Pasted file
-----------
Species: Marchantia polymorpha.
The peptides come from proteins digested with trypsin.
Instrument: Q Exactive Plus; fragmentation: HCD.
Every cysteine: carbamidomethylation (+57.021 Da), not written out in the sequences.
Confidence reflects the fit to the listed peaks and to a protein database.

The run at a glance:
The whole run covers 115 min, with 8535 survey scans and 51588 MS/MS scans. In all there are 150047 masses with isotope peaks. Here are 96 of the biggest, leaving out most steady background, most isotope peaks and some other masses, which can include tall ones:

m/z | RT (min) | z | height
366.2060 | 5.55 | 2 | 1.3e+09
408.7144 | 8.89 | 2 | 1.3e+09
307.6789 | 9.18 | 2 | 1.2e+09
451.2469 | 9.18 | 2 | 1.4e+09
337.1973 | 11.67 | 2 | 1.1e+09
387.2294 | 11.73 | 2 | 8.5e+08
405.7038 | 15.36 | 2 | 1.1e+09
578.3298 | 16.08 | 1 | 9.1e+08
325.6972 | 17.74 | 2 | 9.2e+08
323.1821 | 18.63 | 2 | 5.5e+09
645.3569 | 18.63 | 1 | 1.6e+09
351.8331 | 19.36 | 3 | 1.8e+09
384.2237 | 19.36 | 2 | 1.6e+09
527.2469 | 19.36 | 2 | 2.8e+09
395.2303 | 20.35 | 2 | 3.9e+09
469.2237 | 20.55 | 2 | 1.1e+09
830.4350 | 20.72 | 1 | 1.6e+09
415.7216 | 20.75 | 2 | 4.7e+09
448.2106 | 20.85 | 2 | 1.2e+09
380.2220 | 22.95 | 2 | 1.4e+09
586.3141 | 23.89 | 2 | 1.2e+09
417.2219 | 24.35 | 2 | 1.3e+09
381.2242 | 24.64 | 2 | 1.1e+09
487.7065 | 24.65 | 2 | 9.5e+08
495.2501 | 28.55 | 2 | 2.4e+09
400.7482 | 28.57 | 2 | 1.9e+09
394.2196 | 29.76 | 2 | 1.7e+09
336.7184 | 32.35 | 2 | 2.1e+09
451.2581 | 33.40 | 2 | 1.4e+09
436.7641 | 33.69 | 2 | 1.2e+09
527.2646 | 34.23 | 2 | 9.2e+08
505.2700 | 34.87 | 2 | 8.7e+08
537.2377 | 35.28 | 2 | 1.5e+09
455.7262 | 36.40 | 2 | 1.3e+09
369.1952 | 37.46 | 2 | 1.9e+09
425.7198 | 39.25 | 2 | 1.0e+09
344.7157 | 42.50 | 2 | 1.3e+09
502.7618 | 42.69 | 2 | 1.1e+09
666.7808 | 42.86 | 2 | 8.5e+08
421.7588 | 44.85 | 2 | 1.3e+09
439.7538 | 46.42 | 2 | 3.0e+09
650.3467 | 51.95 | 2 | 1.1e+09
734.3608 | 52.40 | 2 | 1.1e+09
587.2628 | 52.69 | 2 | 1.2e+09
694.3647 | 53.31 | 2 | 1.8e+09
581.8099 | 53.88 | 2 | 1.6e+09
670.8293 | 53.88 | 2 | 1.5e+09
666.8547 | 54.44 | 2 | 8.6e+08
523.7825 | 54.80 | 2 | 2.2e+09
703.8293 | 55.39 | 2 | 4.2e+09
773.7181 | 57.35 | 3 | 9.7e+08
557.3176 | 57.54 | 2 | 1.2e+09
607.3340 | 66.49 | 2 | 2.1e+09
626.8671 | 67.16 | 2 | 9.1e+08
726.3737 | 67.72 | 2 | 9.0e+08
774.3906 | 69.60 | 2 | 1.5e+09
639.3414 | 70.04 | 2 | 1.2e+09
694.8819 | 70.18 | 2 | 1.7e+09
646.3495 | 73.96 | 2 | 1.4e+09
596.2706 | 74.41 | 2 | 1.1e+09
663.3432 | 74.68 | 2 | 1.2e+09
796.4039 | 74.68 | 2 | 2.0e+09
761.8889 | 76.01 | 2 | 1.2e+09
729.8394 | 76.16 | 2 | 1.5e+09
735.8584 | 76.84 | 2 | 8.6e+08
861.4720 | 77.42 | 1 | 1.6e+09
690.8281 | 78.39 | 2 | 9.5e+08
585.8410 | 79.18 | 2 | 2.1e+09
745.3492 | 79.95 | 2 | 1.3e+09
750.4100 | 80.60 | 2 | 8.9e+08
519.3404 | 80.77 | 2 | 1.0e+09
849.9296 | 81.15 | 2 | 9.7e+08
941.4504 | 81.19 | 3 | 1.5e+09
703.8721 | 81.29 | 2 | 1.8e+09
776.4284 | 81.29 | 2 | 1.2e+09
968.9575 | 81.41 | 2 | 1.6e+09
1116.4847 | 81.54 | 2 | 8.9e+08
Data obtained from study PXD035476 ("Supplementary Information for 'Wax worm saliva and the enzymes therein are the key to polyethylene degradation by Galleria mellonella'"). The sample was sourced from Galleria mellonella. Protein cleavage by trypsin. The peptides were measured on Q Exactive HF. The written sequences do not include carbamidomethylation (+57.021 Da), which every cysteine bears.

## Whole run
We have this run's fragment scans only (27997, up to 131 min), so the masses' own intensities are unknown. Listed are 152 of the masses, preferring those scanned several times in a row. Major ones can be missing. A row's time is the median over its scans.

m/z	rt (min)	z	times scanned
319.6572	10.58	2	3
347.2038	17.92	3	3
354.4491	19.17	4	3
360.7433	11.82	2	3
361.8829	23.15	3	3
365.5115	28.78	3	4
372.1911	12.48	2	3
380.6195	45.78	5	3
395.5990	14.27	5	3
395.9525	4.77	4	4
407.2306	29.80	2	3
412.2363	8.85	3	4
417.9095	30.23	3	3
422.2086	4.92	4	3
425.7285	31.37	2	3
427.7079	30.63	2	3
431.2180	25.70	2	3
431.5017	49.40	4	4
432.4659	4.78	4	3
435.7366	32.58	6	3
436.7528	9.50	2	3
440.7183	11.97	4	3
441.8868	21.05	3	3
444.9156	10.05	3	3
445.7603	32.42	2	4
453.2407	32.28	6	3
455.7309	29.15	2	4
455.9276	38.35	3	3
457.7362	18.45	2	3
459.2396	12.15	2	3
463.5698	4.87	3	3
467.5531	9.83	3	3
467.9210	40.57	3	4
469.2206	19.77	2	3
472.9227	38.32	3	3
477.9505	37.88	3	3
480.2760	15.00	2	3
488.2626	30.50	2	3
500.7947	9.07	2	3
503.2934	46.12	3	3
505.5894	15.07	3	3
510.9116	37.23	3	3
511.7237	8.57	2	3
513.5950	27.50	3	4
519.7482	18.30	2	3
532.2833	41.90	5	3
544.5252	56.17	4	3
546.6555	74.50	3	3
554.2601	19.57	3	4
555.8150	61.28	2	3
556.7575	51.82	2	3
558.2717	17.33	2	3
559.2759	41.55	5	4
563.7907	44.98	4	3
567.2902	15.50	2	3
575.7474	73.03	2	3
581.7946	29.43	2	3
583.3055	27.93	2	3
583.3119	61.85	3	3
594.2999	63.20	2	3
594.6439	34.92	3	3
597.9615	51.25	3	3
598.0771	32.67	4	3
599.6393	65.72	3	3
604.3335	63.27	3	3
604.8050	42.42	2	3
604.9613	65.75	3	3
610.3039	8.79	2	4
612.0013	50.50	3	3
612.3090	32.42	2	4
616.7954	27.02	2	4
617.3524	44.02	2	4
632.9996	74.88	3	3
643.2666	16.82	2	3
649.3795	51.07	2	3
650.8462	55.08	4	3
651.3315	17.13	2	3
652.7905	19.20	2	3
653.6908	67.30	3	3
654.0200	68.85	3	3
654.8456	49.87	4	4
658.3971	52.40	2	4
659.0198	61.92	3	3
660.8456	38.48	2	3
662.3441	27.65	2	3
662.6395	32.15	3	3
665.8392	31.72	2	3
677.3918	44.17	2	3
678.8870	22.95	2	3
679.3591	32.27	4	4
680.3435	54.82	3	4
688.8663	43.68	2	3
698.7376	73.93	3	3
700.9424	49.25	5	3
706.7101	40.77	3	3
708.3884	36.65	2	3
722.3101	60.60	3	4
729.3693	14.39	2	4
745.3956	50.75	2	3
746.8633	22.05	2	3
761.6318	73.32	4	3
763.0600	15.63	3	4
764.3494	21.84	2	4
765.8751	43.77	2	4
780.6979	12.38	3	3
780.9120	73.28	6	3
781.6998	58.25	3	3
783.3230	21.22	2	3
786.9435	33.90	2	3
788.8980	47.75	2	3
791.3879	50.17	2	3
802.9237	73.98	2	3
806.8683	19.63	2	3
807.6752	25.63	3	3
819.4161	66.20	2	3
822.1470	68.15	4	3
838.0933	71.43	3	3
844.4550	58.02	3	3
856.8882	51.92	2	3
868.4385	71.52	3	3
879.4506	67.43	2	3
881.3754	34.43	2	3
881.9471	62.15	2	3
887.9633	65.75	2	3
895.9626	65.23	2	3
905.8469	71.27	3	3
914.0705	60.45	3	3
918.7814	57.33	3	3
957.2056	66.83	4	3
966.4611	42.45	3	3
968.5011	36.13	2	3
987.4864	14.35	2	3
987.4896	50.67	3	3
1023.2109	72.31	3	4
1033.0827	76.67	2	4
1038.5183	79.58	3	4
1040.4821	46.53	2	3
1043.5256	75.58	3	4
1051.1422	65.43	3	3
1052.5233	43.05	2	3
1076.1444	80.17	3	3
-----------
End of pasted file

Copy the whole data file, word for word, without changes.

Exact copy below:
Species: Marchantia polymorpha.
The peptides come from proteins digested with trypsin.
Instrument: Q Exactive Plus; fragmentation: HCD.
Every cysteine: carbamidomethylation (+57.021 Da), not written out in the sequences.
Confidence reflects the fit to the listed peaks and to a protein database.

The run at a glance:
The whole run covers 115 min, with 8535 survey scans and 51588 MS/MS scans. In all there are 150047 masses with isotope peaks. Here are 96 of the biggest, leaving out most steady background, most isotope peaks and some other masses, which can include tall ones:

m/z | RT (min) | z | height
366.2060 | 5.55 | 2 | 1.3e+09
408.7144 | 8.89 | 2 | 1.3e+09
307.6789 | 9.18 | 2 | 1.2e+09
451.2469 | 9.18 | 2 | 1.4e+09
337.1973 | 11.67 | 2 | 1.1e+09
387.2294 | 11.73 | 2 | 8.5e+08
405.7038 | 15.36 | 2 | 1.1e+09
578.3298 | 16.08 | 1 | 9.1e+08
325.6972 | 17.74 | 2 | 9.2e+08
323.1821 | 18.63 | 2 | 5.5e+09
645.3569 | 18.63 | 1 | 1.6e+09
351.8331 | 19.36 | 3 | 1.8e+09
384.2237 | 19.36 | 2 | 1.6e+09
527.2469 | 19.36 | 2 | 2.8e+09
395.2303 | 20.35 | 2 | 3.9e+09
469.2237 | 20.55 | 2 | 1.1e+09
830.4350 | 20.72 | 1 | 1.6e+09
415.7216 | 20.75 | 2 | 4.7e+09
448.2106 | 20.85 | 2 | 1.2e+09
380.2220 | 22.95 | 2 | 1.4e+09
586.3141 | 23.89 | 2 | 1.2e+09
417.2219 | 24.35 | 2 | 1.3e+09
381.2242 | 24.64 | 2 | 1.1e+09
487.7065 | 24.65 | 2 | 9.5e+08
495.2501 | 28.55 | 2 | 2.4e+09
400.7482 | 28.57 | 2 | 1.9e+09
394.2196 | 29.76 | 2 | 1.7e+09
336.7184 | 32.35 | 2 | 2.1e+09
451.2581 | 33.40 | 2 | 1.4e+09
436.7641 | 33.69 | 2 | 1.2e+09
527.2646 | 34.23 | 2 | 9.2e+08
505.2700 | 34.87 | 2 | 8.7e+08
537.2377 | 35.28 | 2 | 1.5e+09
455.7262 | 36.40 | 2 | 1.3e+09
369.1952 | 37.46 | 2 | 1.9e+09
425.7198 | 39.25 | 2 | 1.0e+09
344.7157 | 42.50 | 2 | 1.3e+09
502.7618 | 42.69 | 2 | 1.1e+09
666.7808 | 42.86 | 2 | 8.5e+08
421.7588 | 44.85 | 2 | 1.3e+09
439.7538 | 46.42 | 2 | 3.0e+09
650.3467 | 51.95 | 2 | 1.1e+09
734.3608 | 52.40 | 2 | 1.1e+09
587.2628 | 52.69 | 2 | 1.2e+09
694.3647 | 53.31 | 2 | 1.8e+09
581.8099 | 53.88 | 2 | 1.6e+09
670.8293 | 53.88 | 2 | 1.5e+09
666.8547 | 54.44 | 2 | 8.6e+08
523.7825 | 54.80 | 2 | 2.2e+09
703.8293 | 55.39 | 2 | 4.2e+09
773.7181 | 57.35 | 3 | 9.7e+08
557.3176 | 57.54 | 2 | 1.2e+09
607.3340 | 66.49 | 2 | 2.1e+09
626.8671 | 67.16 | 2 | 9.1e+08
726.3737 | 67.72 | 2 | 9.0e+08
774.3906 | 69.60 | 2 | 1.5e+09
639.3414 | 70.04 | 2 | 1.2e+09
694.8819 | 70.18 | 2 | 1.7e+09
646.3495 | 73.96 | 2 | 1.4e+09
596.2706 | 74.41 | 2 | 1.1e+09
663.3432 | 74.68 | 2 | 1.2e+09
796.4039 | 74.68 | 2 | 2.0e+09
761.8889 | 76.01 | 2 | 1.2e+09
729.8394 | 76.16 | 2 | 1.5e+09
735.8584 | 76.84 | 2 | 8.6e+08
861.4720 | 77.42 | 1 | 1.6e+09
690.8281 | 78.39 | 2 | 9.5e+08
585.8410 | 79.18 | 2 | 2.1e+09
745.3492 | 79.95 | 2 | 1.3e+09
750.4100 | 80.60 | 2 | 8.9e+08
519.3404 | 80.77 | 2 | 1.0e+09
849.9296 | 81.15 | 2 | 9.7e+08
941.4504 | 81.19 | 3 | 1.5e+09
703.8721 | 81.29 | 2 | 1.8e+09
776.4284 | 81.29 | 2 | 1.2e+09
968.9575 | 81.41 | 2 | 1.6e+09
1116.4847 | 81.54 | 2 | 8.9e+08
Data obtained from study PXD035476 ("Supplementary Information for 'Wax worm saliva and the enzymes therein are the key to polyethylene degradation by Galleria mellonella'"). The sample was sourced from Galleria mellonella. Protein cleavage by trypsin. The peptides were measured on Q Exactive HF. The written sequences do not include carbamidomethylation (+57.021 Da), which every cysteine bears.

## Whole run
We have this run's fragment scans only (27997, up to 131 min), so the masses' own intensities are unknown. Listed are 152 of the masses, preferring those scanned several times in a row. Major ones can be missing. A row's time is the median over its scans.

m/z	rt (min)	z	times scanned
319.6572	10.58	2	3
347.2038	17.92	3	3
354.4491	19.17	4	3
360.7433	11.82	2	3
361.8829	23.15	3	3
365.5115	28.78	3	4
372.1911	12.48	2	3
380.6195	45.78	5	3
395.5990	14.27	5	3
395.9525	4.77	4	4
407.2306	29.80	2	3
412.2363	8.85	3	4
417.9095	30.23	3	3
422.2086	4.92	4	3
425.7285	31.37	2	3
427.7079	30.63	2	3
431.2180	25.70	2	3
431.5017	49.40	4	4
432.4659	4.78	4	3
435.7366	32.58	6	3
436.7528	9.50	2	3
440.7183	11.97	4	3
441.8868	21.05	3	3
444.9156	10.05	3	3
445.7603	32.42	2	4
453.2407	32.28	6	3
455.7309	29.15	2	4
455.9276	38.35	3	3
457.7362	18.45	2	3
459.2396	12.15	2	3
463.5698	4.87	3	3
467.5531	9.83	3	3
467.9210	40.57	3	4
469.2206	19.77	2	3
472.9227	38.32	3	3
477.9505	37.88	3	3
480.2760	15.00	2	3
488.2626	30.50	2	3
500.7947	9.07	2	3
503.2934	46.12	3	3
505.5894	15.07	3	3
510.9116	37.23	3	3
511.7237	8.57	2	3
513.5950	27.50	3	4
519.7482	18.30	2	3
532.2833	41.90	5	3
544.5252	56.17	4	3
546.6555	74.50	3	3
554.2601	19.57	3	4
555.8150	61.28	2	3
556.7575	51.82	2	3
558.2717	17.33	2	3
559.2759	41.55	5	4
563.7907	44.98	4	3
567.2902	15.50	2	3
575.7474	73.03	2	3
581.7946	29.43	2	3
583.3055	27.93	2	3
583.3119	61.85	3	3
594.2999	63.20	2	3
594.6439	34.92	3	3
597.9615	51.25	3	3
598.0771	32.67	4	3
599.6393	65.72	3	3
604.3335	63.27	3	3
604.8050	42.42	2	3
604.9613	65.75	3	3
610.3039	8.79	2	4
612.0013	50.50	3	3
612.3090	32.42	2	4
616.7954	27.02	2	4
617.3524	44.02	2	4
632.9996	74.88	3	3
643.2666	16.82	2	3
649.3795	51.07	2	3
650.8462	55.08	4	3
651.3315	17.13	2	3
652.7905	19.20	2	3
653.6908	67.30	3	3
654.0200	68.85	3	3
654.8456	49.87	4	4
658.3971	52.40	2	4
659.0198	61.92	3	3
660.8456	38.48	2	3
662.3441	27.65	2	3
662.6395	32.15	3	3
665.8392	31.72	2	3
677.3918	44.17	2	3
678.8870	22.95	2	3
679.3591	32.27	4	4
680.3435	54.82	3	4
688.8663	43.68	2	3
698.7376	73.93	3	3
700.9424	49.25	5	3
706.7101	40.77	3	3
708.3884	36.65	2	3
722.3101	60.60	3	4
729.3693	14.39	2	4
745.3956	50.75	2	3
746.8633	22.05	2	3
761.6318	73.32	4	3
763.0600	15.63	3	4
764.3494	21.84	2	4
765.8751	43.77	2	4
780.6979	12.38	3	3
780.9120	73.28	6	3
781.6998	58.25	3	3
783.3230	21.22	2	3
786.9435	33.90	2	3
788.8980	47.75	2	3
791.3879	50.17	2	3
802.9237	73.98	2	3
806.8683	19.63	2	3
807.6752	25.63	3	3
819.4161	66.20	2	3
822.1470	68.15	4	3
838.0933	71.43	3	3
844.4550	58.02	3	3
856.8882	51.92	2	3
868.4385	71.52	3	3
879.4506	67.43	2	3
881.3754	34.43	2	3
881.9471	62.15	2	3
887.9633	65.75	2	3
895.9626	65.23	2	3
905.8469	71.27	3	3
914.0705	60.45	3	3
918.7814	57.33	3	3
957.2056	66.83	4	3
966.4611	42.45	3	3
968.5011	36.13	2	3
987.4864	14.35	2	3
987.4896	50.67	3	3
1023.2109	72.31	3	4
1033.0827	76.67	2	4
1038.5183	79.58	3	4
1040.4821	46.53	2	3
1043.5256	75.58	3	4
1051.1422	65.43	3	3
1052.5233	43.05	2	3
1076.1444	80.17	3	3